THE Philippines’s wine imports this year may reach a four-year high of $60 million driven by higher demand from a growing young Filipino population due to increasing purchasing power and deemed health benefits of the alcoholic drink.
The United States Department of Agriculture-Foreign Agricultural Service in Manila (USDA-FAS Manila) made the projection, pointing out that wine consumption in the country is continuously growing thanks to the “fast growing” and “highly urbanized” young population.
The USDA-FAS Manila added that young Filipino consumers are having an “increasingly sophisticated” taste while having better access and the capacity to buy wines.
“At least 20 million people have sufficient income to purchase wines occasionally,” the USDA-FAS Manila said in its recent Global Agricultural Information Network (GAIN) report.
The USDA-FAS Manila explained that despite its relatively low consumption in the entire Philippines, the Philippines has one of the “most exciting” wine markets in the world.
The international agency estimated that wine accounts for only less than one percent of the roughly 2.7 billion liters of alcohol consumed annually in the Philippines.
“Despite tariffs and taxes that inflate the final price by 75 percent, the weak peso, and supply chain setbacks, traders forecast total wine exports to Philippines will reach $60 million in 2022, and will increase 5 percent annually over the next three years to $70 million,” the USDA-FAS Manila said.
The Philippines’s total wine imports last year rose by 67.64 percent on an annual basis to $60 million, surpassing pre-pandemic level of $55 million.
Aside from the rising purchasing power of Filipino consumers, the USDA-FAS Manila noted that the increasing awareness to the health benefits of moderate wine consumption contributed to the growing demand for the alcohol drink.
“The industry is reporting a shift in consumer preference from beer and spirits to wine. While the Philippines produces almost no wine, it is a major producer of relatively inexpensive beer and spirits,” it explained.
Citing traders, the USDA-FAS Manila said sales growth is observed across all price ranges of wine products driven by the post-pandemic recovery of the economy.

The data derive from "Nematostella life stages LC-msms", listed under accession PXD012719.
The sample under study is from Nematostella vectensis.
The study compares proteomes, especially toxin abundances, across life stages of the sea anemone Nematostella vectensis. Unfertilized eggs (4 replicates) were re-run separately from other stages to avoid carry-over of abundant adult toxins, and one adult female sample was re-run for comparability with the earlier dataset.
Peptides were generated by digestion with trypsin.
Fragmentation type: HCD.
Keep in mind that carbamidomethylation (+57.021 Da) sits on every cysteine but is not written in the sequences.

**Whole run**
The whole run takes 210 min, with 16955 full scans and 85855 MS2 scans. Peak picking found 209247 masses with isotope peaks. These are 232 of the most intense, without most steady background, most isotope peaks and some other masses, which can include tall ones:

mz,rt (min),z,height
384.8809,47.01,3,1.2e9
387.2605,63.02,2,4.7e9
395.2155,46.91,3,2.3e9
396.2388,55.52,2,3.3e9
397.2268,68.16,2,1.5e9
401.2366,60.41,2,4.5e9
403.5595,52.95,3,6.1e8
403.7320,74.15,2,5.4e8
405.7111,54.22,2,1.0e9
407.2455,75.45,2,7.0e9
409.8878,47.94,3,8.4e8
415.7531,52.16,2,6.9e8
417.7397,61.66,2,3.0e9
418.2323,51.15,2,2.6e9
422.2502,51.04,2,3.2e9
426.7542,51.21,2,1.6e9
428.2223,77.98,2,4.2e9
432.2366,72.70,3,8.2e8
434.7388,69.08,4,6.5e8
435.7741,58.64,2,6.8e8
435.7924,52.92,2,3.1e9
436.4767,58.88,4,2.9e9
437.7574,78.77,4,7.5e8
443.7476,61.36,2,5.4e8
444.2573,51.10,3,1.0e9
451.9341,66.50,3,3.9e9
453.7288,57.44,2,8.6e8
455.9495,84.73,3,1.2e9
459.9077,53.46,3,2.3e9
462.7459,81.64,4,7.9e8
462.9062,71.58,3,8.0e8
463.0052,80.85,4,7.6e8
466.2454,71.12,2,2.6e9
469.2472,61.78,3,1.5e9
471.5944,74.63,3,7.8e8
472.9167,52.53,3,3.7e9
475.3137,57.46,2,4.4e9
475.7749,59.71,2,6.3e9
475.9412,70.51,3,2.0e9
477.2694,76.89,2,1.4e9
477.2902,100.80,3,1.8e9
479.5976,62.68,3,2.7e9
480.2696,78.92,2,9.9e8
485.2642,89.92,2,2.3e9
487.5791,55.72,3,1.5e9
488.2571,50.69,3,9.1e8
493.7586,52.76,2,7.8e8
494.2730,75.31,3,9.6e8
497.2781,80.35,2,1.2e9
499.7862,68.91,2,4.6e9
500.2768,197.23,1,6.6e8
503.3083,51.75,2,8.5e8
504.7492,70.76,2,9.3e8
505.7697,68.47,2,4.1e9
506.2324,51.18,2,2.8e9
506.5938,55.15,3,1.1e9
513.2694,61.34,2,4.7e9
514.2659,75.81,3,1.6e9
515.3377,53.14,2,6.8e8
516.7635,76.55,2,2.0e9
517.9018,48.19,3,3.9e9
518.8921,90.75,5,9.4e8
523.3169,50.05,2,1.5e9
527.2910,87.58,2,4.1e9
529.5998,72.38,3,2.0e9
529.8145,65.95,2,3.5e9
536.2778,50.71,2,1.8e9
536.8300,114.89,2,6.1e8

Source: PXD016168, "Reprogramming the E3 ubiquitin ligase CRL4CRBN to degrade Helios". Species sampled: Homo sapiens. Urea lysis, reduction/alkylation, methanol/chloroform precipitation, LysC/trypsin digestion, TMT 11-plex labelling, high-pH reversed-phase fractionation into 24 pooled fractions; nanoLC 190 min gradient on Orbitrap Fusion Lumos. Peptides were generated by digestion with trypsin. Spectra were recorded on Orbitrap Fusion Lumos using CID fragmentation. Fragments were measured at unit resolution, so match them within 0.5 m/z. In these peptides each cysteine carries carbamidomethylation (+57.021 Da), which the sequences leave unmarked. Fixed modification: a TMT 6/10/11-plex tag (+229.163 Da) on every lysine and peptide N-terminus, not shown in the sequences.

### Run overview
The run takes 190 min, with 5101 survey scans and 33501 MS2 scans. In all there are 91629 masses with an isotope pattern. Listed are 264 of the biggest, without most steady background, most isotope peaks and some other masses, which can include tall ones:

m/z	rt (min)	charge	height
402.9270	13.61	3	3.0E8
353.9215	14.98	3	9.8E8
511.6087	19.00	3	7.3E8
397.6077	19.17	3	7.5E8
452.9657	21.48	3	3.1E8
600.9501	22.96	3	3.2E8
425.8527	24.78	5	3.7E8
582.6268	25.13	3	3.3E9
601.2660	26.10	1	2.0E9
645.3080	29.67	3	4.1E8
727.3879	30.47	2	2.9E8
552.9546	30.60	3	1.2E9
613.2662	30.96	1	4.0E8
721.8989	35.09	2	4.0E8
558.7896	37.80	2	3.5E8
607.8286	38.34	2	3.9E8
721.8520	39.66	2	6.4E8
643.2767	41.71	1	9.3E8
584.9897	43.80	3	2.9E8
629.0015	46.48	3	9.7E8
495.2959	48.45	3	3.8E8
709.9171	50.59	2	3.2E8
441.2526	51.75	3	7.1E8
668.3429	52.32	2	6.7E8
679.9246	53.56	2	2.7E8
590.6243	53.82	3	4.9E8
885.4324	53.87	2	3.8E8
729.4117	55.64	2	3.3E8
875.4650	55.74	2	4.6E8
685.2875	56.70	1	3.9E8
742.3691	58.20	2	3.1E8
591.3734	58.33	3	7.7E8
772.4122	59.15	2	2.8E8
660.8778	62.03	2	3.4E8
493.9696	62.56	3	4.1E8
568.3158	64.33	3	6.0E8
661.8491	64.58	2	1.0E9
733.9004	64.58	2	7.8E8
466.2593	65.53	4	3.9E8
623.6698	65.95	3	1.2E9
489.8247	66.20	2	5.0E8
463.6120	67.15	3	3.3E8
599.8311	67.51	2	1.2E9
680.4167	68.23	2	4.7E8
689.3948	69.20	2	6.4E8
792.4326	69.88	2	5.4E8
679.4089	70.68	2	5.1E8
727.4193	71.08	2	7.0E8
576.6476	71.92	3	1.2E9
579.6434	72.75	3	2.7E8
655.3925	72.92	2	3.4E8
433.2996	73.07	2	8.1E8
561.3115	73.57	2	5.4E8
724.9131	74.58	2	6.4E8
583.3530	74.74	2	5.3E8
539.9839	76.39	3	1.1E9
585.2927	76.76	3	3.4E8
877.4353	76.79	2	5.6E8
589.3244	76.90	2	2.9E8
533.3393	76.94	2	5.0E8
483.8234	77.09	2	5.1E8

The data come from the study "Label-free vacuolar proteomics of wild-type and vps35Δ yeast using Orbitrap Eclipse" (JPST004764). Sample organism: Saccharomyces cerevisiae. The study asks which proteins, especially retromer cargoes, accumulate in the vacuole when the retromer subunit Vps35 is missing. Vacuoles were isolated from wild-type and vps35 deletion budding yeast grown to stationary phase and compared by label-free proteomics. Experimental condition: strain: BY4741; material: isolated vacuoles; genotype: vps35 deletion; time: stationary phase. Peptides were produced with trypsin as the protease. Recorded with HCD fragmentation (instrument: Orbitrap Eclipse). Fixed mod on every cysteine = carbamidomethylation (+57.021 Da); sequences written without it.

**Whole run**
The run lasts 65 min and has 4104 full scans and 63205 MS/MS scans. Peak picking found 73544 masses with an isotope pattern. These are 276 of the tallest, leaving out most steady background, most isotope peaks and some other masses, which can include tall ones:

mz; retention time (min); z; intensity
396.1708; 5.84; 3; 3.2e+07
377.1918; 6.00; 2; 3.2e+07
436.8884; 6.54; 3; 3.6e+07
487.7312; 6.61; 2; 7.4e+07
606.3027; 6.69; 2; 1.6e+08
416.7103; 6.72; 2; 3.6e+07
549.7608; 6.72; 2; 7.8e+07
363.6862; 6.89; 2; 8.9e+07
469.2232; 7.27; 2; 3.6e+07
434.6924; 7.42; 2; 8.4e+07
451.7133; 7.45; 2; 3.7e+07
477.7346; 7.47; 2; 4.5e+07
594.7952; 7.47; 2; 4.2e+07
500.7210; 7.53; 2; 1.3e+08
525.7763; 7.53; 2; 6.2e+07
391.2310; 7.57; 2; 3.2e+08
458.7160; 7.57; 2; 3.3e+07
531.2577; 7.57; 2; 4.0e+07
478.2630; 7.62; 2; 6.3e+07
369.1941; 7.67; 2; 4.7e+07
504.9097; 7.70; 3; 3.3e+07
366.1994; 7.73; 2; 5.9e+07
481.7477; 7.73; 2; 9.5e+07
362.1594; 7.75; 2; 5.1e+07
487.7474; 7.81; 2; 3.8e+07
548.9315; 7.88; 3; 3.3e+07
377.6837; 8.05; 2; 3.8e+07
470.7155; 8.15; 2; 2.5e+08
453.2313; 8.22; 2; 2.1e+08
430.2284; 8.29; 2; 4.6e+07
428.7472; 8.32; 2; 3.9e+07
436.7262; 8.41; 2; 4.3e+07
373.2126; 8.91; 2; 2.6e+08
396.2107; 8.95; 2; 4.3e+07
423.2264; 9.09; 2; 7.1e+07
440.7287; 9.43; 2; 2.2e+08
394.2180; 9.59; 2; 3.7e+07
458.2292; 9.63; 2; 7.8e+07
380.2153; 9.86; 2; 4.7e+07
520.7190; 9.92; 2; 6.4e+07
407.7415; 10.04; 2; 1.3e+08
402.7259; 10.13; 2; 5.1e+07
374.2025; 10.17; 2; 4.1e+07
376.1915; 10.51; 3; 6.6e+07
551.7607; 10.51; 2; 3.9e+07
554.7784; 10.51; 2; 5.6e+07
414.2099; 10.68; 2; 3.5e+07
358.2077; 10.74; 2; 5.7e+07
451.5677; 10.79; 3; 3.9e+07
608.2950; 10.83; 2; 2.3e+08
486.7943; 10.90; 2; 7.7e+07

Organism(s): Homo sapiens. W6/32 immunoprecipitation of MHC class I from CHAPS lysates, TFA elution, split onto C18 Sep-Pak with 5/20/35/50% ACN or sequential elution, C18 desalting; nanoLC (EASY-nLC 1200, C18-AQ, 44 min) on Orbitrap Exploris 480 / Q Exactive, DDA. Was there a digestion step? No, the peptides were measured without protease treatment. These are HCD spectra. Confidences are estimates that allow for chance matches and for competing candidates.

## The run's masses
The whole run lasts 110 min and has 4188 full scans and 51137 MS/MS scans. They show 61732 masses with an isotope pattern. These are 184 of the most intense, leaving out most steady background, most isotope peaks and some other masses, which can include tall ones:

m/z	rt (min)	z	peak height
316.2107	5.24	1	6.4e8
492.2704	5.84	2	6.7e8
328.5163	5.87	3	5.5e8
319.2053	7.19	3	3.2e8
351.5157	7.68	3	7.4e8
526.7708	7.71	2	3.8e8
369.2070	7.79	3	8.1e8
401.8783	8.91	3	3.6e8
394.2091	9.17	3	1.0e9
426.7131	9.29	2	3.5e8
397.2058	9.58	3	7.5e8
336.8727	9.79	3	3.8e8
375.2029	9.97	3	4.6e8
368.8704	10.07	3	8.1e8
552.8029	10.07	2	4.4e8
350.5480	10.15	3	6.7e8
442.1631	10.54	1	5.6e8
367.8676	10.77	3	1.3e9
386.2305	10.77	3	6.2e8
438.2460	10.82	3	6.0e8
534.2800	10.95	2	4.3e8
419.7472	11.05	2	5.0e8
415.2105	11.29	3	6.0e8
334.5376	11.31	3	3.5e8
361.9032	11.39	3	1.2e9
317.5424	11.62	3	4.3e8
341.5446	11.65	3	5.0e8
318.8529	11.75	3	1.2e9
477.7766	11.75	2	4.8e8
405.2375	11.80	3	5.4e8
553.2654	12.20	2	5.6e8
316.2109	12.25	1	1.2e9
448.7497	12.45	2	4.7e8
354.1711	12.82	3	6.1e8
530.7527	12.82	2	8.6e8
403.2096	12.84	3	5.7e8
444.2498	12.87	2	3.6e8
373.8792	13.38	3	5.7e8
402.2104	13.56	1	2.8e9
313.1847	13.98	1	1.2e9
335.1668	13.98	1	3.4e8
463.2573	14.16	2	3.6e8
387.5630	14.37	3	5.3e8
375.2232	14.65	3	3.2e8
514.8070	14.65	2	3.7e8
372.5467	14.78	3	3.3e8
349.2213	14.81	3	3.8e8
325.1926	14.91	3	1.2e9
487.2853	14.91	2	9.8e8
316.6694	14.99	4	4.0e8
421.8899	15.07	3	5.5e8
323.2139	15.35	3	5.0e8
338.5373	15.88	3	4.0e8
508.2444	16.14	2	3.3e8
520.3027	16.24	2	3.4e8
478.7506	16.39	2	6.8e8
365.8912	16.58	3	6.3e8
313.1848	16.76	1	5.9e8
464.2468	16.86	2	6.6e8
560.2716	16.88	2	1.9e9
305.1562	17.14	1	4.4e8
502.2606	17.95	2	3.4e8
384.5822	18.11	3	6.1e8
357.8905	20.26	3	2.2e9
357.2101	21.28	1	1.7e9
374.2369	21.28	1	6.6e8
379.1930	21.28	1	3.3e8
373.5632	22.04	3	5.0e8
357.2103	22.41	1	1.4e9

“The trade estimates a combination of higher prices and increased sales in mid-priced and premium wines will raise the average price by 20 to 30 percent in the coming years,” it said.
“At the same time, brisk sales of entry-level, value-priced US wines are expected to continue as more consumers become interested in wine and the hospitality and foodservice sectors ease into post-pandemic recovery mode,” it added.
The USDA-FAS Manila said the US has been the Philippines’s top wine supplier for two decades, after surpassing France in 2002. In 2021, the US cornered 36 percent of the country’s wine market followed by France (20 percent), Australia (17 percent), Spain (7 percent), Italy (6 percent), and Chile (5 percent).
The USDA-FAS Manila added that wine exports from the US to the Philippines last year reached a record high of $20 million (3.8 million liters) “as consumers temporarily traded up to more expensive wines during the coronavirus lockdown.”
“In 2021, the Philippines was the largest US wine market in the region, surpassing major transshipment destinations, such as Singapore and Vietnam,” it said.
“FAS Manila forecasts US wine export sales in 2022 will level off at $17 million (4.8 million liters at an average cost of $3.50 per liter), two percent higher than export sales in 2019, before the pandemic,” it added.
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